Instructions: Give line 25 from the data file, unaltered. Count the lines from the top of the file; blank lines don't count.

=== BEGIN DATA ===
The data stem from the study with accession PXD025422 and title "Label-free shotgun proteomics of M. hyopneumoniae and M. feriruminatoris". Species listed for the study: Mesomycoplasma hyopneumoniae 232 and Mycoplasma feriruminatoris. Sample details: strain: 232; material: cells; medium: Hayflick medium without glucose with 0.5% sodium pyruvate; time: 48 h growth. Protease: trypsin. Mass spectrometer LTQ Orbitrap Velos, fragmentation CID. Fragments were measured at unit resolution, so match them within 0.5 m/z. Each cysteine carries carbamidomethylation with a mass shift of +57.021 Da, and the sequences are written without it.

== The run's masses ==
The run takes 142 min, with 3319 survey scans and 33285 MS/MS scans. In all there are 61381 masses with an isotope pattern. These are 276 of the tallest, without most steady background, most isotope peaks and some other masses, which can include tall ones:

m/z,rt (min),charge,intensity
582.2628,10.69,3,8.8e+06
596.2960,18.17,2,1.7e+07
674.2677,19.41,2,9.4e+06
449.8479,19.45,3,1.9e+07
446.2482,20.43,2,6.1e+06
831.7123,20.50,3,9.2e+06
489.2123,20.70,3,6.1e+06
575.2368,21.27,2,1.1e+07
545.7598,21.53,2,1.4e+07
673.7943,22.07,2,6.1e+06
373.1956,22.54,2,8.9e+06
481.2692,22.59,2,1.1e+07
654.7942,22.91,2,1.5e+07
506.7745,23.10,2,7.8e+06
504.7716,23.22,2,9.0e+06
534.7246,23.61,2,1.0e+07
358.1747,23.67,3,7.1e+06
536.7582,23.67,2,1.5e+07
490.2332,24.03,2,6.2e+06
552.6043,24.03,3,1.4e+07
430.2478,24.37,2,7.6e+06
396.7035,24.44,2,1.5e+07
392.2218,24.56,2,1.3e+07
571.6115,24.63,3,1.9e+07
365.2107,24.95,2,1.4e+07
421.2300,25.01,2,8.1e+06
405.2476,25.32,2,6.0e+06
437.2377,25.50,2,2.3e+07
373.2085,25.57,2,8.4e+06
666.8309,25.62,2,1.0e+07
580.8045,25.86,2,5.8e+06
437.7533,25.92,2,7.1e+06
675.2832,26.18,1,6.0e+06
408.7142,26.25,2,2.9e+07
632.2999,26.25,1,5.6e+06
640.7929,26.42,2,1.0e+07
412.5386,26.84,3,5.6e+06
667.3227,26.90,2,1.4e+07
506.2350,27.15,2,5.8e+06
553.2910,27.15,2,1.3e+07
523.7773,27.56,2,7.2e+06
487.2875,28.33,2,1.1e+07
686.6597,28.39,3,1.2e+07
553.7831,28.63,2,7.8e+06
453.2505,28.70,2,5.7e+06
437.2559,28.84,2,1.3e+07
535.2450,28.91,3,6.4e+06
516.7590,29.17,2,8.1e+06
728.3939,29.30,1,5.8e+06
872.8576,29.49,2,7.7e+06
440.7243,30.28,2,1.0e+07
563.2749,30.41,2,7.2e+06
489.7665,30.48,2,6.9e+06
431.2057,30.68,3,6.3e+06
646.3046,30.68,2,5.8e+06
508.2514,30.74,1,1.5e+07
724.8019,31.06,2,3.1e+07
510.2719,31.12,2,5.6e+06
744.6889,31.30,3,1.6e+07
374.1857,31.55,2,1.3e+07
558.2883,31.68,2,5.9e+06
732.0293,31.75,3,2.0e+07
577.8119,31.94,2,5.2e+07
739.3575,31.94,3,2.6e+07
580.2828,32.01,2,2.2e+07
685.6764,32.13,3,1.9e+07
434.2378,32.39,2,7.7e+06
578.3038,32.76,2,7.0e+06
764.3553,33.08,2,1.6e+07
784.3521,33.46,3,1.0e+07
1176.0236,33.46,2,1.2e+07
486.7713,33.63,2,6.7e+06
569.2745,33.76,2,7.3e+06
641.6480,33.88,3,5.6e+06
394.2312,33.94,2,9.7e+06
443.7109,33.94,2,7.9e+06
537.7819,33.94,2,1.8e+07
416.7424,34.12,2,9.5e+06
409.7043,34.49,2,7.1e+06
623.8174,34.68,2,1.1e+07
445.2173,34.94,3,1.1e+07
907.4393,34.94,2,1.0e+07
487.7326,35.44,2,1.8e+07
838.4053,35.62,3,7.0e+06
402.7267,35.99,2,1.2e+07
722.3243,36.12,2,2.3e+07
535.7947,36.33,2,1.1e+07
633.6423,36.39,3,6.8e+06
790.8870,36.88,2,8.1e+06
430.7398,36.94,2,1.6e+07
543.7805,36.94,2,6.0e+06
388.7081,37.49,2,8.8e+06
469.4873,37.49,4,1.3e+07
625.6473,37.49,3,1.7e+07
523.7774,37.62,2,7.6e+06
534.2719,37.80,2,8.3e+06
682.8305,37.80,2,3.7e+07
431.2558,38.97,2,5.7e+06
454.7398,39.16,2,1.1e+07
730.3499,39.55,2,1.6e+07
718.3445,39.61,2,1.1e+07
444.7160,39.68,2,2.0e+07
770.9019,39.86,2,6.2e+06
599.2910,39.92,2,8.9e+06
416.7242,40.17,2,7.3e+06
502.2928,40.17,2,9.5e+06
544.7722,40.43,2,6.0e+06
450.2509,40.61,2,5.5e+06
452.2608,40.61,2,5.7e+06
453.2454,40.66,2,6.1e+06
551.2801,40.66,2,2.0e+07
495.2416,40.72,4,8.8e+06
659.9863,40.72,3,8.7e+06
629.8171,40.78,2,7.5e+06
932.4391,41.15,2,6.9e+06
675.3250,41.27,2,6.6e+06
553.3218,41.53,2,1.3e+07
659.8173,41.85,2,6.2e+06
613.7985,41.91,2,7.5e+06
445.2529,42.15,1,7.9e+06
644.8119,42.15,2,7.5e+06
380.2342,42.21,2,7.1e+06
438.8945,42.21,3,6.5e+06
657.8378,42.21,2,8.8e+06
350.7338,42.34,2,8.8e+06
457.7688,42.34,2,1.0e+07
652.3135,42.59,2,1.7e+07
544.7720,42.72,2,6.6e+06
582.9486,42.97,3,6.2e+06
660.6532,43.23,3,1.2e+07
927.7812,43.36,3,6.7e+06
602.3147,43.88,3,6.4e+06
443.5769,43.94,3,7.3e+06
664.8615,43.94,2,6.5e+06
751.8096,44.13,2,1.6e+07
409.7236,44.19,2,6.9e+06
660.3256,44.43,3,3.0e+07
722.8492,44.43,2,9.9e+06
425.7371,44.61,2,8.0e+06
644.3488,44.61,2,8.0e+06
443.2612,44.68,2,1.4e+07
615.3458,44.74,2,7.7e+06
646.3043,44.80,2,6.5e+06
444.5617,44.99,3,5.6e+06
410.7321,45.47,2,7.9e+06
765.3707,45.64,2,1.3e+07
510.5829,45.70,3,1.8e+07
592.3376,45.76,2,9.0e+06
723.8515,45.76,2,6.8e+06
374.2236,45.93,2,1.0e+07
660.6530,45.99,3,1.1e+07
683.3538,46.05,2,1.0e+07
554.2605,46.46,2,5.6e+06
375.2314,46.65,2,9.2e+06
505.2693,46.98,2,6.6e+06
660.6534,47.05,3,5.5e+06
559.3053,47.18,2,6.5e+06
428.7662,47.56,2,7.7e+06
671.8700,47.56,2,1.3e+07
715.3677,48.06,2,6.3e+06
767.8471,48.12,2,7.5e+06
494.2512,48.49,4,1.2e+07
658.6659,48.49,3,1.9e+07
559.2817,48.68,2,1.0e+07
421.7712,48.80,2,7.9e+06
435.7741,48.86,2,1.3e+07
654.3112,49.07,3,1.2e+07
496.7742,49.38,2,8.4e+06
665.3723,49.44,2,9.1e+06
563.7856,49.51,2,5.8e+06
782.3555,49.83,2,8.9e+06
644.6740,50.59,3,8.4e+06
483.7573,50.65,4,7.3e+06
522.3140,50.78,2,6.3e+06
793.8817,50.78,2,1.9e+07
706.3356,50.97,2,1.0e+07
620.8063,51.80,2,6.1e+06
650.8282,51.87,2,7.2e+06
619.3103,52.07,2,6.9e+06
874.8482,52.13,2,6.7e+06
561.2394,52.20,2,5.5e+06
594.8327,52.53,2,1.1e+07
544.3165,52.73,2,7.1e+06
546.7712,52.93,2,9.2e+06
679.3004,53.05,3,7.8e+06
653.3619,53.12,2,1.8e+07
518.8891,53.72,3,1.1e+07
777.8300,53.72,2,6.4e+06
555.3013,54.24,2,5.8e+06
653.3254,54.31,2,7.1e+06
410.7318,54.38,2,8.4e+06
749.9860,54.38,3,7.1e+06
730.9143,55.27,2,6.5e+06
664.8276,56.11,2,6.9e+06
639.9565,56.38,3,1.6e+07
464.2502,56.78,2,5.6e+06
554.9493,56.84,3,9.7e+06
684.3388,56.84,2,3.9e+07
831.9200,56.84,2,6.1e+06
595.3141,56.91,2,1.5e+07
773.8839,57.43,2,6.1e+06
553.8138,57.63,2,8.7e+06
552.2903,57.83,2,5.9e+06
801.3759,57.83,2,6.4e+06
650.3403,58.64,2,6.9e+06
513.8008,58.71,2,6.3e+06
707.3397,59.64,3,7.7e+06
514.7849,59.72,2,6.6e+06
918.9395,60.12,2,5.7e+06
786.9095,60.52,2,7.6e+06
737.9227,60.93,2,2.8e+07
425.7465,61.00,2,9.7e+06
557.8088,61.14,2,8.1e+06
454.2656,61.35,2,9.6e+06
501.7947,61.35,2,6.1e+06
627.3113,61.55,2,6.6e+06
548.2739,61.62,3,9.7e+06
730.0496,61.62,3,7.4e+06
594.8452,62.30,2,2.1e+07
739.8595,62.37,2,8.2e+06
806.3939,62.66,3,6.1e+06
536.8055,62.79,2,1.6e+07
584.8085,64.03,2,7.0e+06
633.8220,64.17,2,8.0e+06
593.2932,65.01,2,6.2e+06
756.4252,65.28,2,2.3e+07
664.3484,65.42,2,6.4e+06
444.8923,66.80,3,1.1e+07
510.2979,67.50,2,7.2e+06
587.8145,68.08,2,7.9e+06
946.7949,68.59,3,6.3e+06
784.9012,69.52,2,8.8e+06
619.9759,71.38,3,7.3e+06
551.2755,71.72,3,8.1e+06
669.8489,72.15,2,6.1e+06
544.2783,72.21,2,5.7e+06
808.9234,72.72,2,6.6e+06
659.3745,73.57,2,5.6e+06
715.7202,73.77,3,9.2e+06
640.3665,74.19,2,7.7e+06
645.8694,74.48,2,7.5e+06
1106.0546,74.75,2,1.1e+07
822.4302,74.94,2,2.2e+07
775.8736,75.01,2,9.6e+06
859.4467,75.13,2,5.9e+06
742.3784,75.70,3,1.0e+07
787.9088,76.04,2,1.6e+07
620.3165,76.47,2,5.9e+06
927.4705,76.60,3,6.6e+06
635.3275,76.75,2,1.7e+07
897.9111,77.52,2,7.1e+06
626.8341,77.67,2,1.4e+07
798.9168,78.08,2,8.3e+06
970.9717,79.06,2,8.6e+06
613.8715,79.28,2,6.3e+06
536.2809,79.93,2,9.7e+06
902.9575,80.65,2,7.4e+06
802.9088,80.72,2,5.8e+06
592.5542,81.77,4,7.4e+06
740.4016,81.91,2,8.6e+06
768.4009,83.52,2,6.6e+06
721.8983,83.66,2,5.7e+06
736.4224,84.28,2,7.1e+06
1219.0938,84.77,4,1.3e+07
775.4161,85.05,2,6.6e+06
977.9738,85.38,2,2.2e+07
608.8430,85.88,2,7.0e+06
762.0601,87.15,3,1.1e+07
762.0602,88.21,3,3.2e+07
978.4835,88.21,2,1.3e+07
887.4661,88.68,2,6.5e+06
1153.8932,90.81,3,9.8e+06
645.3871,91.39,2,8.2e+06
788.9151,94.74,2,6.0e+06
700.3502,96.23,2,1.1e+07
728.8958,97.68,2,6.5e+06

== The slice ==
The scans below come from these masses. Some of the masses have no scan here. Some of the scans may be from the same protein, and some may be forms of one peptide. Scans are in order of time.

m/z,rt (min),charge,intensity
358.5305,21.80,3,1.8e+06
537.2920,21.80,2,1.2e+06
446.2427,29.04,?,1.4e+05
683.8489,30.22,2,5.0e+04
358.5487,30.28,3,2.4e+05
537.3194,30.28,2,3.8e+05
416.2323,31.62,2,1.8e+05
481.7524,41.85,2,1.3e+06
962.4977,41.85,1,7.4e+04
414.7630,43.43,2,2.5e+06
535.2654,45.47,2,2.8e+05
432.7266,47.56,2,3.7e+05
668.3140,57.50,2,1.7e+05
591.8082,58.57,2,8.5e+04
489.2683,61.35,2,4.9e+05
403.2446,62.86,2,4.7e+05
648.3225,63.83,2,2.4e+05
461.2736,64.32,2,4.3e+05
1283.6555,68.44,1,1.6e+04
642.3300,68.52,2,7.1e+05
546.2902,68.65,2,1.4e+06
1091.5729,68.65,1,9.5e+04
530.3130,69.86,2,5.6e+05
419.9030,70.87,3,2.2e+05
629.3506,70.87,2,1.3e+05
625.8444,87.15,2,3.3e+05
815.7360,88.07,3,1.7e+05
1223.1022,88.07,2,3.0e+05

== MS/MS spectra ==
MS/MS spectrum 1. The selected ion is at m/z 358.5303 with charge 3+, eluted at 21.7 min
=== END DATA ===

430.2478,24.37,2,7.6e+06